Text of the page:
Kenneth Brower, SIERRA MAGAZINE
It tells us who we are, and we lose it at our peril
When Dave Foreman heard that I was going to speak at the biennial Geography of Hope conference last year in Marin County, California, he made a request: “Try to get wolves and wilderness in.” Foreman, the cofounder of Earth First! and a leader of the rewilding movement, is one of the two most riveting environmental evangelists I’ve ever heard preach; he ends his talks by howling like a wolf. The howling I can interpret, but his request puzzled me a bit. The conference was billed as three days dedicated to the ideas of Aldo Leopold. How could you celebrate Leopold without wolves and wilderness?
At the conference, I found out. In session after session, before an audience at Toby’s Feed Barn in Point Reyes Station, speaker after speaker had nothing to say about either the wolf or the place it lives. Leopold’s “land ethic” and his ideas on sustainability and restoration drew all the attention. The great forester’s campaign leading to the 1924 designation of New Mexico’s Gila Wilderness, the first anywhere, and his seminal writing on wildness in A Sand County Almanac went missing. When wilderness finally did come up, it was by way of dismissal. Wilderness is an antiquated notion, one panelist said. We have a new paradigm, said another. J. Baird Callicott, one of academia’s leading wilderness deniers–or “wilderness deconstructionists,” as Foreman calls this breed–told us that wilderness is a flawed idea and an imperialistic enterprise. If Leopold were alive and here today, Callicott said, he would have very different ideas on wilderness.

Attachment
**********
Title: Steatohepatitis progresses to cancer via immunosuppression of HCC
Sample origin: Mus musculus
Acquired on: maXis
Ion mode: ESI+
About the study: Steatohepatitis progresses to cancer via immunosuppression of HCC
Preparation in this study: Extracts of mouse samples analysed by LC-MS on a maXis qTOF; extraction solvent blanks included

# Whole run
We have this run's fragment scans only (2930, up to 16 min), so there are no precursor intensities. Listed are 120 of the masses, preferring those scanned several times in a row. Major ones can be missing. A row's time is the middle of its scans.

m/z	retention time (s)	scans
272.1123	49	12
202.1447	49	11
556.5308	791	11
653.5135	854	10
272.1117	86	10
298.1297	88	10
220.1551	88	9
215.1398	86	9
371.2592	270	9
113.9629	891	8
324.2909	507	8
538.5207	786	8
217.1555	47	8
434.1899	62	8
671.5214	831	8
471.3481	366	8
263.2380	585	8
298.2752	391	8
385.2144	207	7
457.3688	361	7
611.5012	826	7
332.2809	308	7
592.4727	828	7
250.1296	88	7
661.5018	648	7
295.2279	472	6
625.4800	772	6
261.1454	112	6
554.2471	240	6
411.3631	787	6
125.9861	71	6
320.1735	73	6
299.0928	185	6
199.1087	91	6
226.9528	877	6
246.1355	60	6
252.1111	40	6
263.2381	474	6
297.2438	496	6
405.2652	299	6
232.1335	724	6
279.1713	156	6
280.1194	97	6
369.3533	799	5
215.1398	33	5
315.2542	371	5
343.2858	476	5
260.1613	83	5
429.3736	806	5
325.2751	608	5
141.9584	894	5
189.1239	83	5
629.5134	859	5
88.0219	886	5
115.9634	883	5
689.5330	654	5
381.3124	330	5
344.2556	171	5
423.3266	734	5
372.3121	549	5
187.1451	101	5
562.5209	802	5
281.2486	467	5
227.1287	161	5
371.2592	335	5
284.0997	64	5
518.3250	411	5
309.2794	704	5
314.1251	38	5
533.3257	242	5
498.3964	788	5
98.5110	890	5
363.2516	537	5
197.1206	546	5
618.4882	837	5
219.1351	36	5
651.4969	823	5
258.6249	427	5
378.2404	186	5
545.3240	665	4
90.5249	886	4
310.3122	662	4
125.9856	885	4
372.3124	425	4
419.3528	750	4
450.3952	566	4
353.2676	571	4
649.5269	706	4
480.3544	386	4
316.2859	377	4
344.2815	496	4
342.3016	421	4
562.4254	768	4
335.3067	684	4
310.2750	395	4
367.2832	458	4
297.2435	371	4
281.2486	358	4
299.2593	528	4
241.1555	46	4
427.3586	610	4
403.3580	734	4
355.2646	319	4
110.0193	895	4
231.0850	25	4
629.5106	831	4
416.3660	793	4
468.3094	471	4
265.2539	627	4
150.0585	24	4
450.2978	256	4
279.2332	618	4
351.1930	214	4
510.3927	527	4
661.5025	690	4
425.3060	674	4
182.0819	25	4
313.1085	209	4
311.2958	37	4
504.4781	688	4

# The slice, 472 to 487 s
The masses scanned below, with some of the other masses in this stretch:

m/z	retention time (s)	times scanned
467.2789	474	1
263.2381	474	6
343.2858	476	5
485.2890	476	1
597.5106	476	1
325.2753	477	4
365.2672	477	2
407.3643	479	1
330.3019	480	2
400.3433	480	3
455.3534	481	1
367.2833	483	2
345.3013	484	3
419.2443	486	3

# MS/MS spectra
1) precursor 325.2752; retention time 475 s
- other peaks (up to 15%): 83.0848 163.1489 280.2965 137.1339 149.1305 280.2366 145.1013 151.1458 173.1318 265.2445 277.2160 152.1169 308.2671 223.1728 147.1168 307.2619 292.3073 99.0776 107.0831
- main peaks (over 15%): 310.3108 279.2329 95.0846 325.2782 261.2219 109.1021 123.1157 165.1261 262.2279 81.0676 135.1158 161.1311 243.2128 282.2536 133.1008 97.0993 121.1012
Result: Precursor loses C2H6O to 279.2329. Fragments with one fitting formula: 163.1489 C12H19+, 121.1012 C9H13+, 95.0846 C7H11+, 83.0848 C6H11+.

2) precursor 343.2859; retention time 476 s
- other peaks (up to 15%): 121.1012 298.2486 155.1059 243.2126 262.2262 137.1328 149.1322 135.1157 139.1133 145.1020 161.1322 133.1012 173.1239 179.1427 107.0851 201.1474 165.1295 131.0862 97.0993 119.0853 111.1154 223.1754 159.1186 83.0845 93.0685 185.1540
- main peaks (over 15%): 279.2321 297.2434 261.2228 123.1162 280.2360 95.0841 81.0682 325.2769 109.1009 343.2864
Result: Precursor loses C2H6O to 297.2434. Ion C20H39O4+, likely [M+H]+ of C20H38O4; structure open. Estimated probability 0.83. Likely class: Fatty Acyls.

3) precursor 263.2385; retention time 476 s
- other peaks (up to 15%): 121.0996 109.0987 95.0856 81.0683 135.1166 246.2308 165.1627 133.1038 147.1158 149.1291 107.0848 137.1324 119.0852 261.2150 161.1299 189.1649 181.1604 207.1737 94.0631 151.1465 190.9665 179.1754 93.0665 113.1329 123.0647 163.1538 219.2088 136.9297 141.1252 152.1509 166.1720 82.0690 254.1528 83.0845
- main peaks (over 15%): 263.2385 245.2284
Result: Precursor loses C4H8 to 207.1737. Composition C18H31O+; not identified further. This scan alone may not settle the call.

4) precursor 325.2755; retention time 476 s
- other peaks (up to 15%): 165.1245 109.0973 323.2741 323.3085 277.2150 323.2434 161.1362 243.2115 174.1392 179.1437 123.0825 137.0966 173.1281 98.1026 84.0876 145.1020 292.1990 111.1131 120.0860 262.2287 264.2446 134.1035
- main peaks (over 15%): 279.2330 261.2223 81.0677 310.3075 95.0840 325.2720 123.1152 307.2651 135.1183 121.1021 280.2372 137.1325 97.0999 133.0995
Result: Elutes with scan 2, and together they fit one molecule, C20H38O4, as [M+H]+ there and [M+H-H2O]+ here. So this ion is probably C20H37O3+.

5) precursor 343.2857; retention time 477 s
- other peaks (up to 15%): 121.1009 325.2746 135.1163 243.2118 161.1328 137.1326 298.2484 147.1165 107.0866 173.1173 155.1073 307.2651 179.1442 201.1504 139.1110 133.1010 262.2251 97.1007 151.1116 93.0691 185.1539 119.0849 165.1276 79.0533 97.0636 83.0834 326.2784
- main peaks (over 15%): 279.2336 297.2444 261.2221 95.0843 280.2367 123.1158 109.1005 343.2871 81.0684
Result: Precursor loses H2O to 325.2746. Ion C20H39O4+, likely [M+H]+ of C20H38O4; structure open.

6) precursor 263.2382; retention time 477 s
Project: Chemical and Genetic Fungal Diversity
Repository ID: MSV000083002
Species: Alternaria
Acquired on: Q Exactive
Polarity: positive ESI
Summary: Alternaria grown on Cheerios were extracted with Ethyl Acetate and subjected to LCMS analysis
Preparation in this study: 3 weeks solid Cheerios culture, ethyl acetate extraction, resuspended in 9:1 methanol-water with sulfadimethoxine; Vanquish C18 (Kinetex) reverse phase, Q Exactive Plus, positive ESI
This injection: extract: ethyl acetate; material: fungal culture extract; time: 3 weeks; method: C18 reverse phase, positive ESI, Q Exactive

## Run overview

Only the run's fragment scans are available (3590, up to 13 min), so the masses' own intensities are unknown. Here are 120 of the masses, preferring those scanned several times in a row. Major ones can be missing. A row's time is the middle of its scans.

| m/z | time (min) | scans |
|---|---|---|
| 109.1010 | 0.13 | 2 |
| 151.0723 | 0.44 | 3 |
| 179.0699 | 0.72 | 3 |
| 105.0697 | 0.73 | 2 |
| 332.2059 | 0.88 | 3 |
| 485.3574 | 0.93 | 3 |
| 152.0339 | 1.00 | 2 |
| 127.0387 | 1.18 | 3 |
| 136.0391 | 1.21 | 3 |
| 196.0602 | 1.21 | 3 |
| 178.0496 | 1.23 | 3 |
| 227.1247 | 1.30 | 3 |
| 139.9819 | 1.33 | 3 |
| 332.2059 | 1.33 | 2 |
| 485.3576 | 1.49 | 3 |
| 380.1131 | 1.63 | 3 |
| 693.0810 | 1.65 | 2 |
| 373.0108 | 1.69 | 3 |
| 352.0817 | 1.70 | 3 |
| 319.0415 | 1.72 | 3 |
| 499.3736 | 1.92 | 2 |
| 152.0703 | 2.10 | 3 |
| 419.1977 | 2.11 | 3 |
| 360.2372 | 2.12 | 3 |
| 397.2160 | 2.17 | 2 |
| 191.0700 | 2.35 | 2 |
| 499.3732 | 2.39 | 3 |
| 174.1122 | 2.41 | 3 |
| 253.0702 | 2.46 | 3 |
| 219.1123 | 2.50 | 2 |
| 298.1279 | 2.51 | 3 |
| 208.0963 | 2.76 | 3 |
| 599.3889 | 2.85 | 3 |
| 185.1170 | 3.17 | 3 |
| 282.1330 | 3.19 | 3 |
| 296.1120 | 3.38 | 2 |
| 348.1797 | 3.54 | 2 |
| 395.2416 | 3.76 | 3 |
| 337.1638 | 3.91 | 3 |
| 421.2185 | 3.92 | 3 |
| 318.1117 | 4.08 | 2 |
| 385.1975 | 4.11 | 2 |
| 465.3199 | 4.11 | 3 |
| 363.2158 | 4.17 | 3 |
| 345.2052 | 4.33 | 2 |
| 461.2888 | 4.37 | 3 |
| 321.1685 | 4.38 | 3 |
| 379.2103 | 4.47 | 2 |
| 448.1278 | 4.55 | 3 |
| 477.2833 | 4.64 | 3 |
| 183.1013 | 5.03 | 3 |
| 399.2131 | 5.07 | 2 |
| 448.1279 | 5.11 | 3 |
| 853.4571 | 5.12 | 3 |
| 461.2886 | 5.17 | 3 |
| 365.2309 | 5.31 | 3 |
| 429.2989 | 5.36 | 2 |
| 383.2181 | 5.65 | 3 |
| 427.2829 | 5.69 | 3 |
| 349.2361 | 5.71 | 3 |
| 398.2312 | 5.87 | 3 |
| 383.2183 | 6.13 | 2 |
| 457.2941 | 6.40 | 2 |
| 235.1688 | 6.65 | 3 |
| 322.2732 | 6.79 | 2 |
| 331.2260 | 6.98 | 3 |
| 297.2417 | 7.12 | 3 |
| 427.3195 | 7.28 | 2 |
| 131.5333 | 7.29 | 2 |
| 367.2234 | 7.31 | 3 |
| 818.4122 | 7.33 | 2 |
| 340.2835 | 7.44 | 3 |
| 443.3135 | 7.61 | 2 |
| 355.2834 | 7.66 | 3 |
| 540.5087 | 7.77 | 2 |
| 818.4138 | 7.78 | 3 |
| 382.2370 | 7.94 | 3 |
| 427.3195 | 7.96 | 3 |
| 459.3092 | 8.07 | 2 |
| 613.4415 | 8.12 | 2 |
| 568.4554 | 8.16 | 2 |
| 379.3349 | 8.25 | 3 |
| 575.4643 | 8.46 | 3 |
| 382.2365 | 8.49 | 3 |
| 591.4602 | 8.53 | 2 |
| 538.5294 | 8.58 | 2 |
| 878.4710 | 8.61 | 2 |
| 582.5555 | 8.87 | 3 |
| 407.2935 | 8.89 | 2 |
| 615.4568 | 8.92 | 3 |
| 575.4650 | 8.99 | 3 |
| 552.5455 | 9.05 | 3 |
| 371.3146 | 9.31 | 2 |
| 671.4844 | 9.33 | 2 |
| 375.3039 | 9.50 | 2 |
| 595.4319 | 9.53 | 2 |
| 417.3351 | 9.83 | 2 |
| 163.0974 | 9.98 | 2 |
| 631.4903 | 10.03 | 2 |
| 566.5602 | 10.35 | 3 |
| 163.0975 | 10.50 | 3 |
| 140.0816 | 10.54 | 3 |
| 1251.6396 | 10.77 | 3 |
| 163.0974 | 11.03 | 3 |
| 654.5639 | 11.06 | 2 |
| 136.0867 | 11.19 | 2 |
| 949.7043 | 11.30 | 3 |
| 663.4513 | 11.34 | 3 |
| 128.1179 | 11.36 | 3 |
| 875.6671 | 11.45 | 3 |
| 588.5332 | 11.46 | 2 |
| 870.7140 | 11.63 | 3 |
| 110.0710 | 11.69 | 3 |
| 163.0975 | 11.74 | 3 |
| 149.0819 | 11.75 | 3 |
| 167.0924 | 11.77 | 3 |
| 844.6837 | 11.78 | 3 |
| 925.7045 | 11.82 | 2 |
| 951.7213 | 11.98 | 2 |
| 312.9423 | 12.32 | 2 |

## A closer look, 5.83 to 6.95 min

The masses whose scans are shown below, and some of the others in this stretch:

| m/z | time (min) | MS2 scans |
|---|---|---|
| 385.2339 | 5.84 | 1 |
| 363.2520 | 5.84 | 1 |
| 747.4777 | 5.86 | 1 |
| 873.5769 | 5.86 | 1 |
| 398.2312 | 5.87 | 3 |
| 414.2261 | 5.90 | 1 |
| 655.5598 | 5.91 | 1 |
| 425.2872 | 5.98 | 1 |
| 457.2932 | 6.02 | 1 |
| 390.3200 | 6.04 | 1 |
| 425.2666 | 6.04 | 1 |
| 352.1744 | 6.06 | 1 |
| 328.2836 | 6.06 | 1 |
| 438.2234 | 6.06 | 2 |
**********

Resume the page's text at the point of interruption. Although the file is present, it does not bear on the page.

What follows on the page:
Yes, and Jefferson, if only we could fetch him, would disown his Declaration of Independence, and Lincoln his Emancipation Proclamation. For years I had laughed off this kind of revisionism, but now, at a Leopold symposium in Marin County, one of the greenest spots in the nation, I realized that we are losing the wilderness idea.
Read more via Reclaiming Wilderness | Sierra Club.